Nintendo 3DS Launches in Japan
A walking tour of Tokyo as Nintendo's latest handheld marvel hits the streets
If you're going to stage a product launch and you want lovely pictures and videos of enormous queues to be beamed around the world, there's nowhere better to do it than Japan. Here, what we think of as the ancient British pastime of orderly queuing has been elevated to an artform, with access to everything from particularly good noodles to newly-launched plastic toys being carefully controlled with the deft application of traffic cones, tensabarriers and enthusiastically shouting staff members.
In Tokyo, it's not hard to generate an enormous, snaking queue for a product launch, and that's exactly what happened at several retailers across Tokyo on Saturday morning as Nintendo's 3DS prepared to make an appearance. With queues being almost universally seen as proof of a successful launch, the massive lines outside retailers such as Akihabara's enormous Yodobashi Camera were exactly what Nintendo's PR would have wanted.
Just one caveat, however, spoils the picture a little - namely the fact that rather a lot of those lines weren't actually for the 3DS at all. Invisible to western followers of the games business, Saturday morning in Japan featured a rather different reason for the geek contingent to take to the streets, namely the launch of a set of collectible toys from Kamen Rider OOO, the latest iteration of the live-action monster-battling Kamen Rider franchise which has been a staple of Japanese television for 40 years.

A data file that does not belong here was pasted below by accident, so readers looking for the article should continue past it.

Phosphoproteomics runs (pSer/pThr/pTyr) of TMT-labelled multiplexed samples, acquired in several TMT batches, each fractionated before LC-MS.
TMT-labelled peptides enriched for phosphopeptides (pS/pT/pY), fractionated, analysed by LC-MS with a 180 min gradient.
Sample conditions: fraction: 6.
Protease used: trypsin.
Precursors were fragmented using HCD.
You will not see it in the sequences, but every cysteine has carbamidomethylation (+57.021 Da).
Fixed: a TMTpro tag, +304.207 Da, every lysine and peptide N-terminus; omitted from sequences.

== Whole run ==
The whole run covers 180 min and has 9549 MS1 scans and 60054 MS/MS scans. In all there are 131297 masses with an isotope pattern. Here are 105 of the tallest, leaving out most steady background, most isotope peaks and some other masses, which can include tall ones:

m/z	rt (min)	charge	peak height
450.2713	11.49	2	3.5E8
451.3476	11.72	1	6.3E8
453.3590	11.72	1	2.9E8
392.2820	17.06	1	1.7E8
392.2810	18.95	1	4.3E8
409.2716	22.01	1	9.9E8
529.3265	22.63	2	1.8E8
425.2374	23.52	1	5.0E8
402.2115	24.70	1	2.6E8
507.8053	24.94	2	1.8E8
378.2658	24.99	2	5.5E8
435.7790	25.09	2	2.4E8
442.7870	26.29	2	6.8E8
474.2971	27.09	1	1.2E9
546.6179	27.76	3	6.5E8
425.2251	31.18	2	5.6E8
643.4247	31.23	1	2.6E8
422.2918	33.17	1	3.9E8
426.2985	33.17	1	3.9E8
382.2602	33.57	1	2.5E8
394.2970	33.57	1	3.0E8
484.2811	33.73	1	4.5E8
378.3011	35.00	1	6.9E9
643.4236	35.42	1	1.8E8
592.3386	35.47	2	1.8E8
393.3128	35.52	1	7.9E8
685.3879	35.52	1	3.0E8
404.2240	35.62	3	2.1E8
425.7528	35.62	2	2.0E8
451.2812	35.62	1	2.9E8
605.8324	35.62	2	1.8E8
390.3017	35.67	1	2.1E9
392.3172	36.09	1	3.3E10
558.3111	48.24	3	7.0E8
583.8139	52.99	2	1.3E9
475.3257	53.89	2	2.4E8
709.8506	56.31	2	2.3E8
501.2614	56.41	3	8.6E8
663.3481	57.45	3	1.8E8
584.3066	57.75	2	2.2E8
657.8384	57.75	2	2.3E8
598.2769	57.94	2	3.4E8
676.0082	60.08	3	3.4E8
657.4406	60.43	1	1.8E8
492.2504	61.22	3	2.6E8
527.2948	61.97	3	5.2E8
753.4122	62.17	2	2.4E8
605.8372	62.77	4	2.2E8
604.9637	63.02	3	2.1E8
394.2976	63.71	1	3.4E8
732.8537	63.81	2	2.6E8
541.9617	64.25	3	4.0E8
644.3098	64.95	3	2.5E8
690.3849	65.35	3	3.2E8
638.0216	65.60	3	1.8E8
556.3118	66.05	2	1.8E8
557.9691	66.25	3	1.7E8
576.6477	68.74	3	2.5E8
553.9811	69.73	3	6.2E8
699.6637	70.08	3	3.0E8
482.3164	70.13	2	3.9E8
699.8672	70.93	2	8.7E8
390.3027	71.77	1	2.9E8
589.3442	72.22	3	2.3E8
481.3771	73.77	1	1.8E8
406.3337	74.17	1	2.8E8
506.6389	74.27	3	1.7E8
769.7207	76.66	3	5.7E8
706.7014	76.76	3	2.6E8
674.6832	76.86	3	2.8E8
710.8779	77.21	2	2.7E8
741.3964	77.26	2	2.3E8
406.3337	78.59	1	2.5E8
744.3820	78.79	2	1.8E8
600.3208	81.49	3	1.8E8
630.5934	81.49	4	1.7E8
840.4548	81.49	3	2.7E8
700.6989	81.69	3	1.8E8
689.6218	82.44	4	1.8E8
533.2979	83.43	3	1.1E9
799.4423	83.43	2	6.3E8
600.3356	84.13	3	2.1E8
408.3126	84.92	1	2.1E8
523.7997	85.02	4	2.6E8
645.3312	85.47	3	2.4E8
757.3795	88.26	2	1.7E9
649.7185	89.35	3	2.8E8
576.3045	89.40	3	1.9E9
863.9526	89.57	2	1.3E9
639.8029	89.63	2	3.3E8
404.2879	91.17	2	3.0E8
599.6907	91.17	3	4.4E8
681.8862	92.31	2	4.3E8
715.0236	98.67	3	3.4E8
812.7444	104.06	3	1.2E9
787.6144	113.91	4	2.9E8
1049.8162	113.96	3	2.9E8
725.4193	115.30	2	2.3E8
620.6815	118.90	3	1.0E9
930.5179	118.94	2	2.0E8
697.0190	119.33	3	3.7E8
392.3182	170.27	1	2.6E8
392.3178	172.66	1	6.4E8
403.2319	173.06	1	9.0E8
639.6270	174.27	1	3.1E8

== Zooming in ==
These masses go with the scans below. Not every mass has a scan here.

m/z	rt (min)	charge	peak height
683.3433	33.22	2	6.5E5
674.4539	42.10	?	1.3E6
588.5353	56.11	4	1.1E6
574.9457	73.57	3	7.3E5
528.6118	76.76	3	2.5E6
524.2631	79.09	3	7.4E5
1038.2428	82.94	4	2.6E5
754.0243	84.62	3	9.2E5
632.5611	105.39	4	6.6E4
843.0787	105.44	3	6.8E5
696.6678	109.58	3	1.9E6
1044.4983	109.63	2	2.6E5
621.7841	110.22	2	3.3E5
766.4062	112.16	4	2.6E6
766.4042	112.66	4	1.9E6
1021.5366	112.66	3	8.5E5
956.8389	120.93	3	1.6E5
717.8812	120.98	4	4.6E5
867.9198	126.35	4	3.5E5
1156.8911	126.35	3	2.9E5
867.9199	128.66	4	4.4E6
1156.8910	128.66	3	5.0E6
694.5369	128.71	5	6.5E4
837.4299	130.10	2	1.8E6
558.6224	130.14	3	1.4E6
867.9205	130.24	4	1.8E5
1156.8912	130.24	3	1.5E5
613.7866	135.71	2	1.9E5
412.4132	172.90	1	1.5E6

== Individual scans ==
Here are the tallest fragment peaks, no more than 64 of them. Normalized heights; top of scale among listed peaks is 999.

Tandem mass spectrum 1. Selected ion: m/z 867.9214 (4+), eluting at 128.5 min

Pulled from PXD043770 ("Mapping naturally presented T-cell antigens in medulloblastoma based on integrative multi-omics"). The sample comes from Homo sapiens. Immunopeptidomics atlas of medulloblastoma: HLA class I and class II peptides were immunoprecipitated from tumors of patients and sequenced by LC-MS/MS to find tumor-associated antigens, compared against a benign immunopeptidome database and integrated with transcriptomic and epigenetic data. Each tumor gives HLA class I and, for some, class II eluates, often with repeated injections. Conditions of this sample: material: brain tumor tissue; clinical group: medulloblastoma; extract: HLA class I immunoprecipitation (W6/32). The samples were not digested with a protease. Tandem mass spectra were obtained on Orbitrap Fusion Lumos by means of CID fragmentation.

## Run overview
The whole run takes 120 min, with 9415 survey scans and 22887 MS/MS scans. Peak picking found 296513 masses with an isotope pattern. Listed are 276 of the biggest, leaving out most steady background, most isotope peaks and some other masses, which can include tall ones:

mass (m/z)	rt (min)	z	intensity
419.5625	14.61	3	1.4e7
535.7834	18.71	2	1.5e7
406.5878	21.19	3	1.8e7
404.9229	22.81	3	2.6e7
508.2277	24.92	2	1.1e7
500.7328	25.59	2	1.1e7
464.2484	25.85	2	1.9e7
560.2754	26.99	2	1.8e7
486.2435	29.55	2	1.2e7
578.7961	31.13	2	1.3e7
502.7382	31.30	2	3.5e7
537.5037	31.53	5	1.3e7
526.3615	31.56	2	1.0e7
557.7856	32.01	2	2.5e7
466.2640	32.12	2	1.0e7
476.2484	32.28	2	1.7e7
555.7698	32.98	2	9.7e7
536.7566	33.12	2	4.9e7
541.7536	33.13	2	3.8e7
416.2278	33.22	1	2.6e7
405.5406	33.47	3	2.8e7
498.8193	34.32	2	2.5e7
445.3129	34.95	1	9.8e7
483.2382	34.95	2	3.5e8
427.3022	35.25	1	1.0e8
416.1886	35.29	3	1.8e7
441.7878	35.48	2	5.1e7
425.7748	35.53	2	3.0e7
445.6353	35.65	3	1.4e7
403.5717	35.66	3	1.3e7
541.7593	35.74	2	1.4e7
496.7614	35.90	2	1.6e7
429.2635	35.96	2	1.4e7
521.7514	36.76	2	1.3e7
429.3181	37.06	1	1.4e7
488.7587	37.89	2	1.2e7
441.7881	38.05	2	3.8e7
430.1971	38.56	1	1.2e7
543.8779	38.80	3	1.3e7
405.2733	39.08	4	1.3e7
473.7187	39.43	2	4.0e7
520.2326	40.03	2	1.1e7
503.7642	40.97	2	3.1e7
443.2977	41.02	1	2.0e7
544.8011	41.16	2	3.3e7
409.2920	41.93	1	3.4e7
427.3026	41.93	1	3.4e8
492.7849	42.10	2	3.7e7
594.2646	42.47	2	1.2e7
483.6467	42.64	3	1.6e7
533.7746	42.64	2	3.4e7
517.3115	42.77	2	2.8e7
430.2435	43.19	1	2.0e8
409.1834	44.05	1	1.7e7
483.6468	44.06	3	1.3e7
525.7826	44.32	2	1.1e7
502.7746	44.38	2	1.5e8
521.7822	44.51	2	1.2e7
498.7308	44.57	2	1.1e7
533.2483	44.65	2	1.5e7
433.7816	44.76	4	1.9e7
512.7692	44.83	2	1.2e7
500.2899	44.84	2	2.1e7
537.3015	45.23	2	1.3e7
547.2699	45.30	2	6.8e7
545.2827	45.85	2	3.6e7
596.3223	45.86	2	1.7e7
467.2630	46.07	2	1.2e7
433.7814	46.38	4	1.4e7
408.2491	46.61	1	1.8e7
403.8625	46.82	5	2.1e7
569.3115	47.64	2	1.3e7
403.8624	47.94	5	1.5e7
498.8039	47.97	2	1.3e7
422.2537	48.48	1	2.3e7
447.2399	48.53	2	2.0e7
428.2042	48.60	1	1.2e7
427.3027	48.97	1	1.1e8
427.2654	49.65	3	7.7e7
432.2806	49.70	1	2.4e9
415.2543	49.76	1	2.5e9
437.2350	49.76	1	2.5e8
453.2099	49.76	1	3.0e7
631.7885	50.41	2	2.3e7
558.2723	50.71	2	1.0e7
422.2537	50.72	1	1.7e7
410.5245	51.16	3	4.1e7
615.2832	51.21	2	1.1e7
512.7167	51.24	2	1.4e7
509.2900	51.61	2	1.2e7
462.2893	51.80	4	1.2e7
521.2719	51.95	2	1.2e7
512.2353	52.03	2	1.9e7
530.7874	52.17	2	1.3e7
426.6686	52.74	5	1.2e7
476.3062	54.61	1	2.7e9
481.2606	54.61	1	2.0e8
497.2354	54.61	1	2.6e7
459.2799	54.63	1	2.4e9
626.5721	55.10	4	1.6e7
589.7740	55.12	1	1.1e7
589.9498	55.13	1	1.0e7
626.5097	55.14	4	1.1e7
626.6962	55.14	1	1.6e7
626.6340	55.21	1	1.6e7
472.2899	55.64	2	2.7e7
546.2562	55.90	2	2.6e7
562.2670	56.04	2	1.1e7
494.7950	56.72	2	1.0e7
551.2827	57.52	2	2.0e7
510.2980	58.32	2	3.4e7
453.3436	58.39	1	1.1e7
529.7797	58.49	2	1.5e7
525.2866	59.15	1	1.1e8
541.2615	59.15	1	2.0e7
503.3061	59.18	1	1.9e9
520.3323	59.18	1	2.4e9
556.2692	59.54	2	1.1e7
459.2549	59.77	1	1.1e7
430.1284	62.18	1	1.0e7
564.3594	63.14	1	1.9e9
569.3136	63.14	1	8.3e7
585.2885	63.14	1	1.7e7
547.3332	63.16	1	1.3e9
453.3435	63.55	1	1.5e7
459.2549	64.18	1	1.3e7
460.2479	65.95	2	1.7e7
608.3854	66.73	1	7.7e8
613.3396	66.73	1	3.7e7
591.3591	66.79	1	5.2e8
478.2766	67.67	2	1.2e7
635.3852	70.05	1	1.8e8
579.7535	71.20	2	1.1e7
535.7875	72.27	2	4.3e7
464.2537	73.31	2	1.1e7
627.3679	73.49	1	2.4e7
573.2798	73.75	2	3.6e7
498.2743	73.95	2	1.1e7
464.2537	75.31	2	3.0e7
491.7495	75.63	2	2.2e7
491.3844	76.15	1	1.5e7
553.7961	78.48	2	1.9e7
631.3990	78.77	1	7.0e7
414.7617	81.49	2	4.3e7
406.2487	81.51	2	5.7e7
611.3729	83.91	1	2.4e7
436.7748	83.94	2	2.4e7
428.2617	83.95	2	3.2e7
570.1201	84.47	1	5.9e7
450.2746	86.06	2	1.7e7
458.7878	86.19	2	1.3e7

At many retailers which carry both toys and electronics (a pretty common combination in Japan, where large electronics retailers generally have a well-stocked toy section), the lines for Kamen Rider OOO's £20 badges dwarfed those for Nintendo's £200 console. Indeed, a number of retailers I visited in a swift tour of likely districts on Tokyo's Yamanote loop train line had no 3DS lines at all by breakfast time - having quickly exhausted the handful of units available for customers without pre-orders, they had exhorted the fairly small number of waiting customers to fill out pre-order forms and go home.
This isn't in any way a suggestion that the 3DS didn't have a successful launch, however. Rather, it had an exceptionally well-managed launch - customers with pre-orders strolled into retailers at their leisure over the course of the day to pick up their consoles, avoiding the necessity for big queues on launch day. The 3DS did attract massive queues - but they occurred back in January when pre-orders opened, and hundreds turned out at key retailers to secure their launch day units.
At one large electronics store near Shinjuku Station, there wasn't even evidence that there had ever been a queue - no cones, no tensabarriers, just a few small signs stating that they had no 3DS units for customers without pre-orders. "Apart from our pre-orders, we got less than ten units," a chatty member of staff told me while I bought a camera charger from him, feeling slightly glad that there had been no queues to try to take photographs of with my resolutely flat battery. "Of course, there's no reason for customers with pre-orders to queue up - we had some people here waiting when we opened, but only because they wanted to get their consoles on the way to work."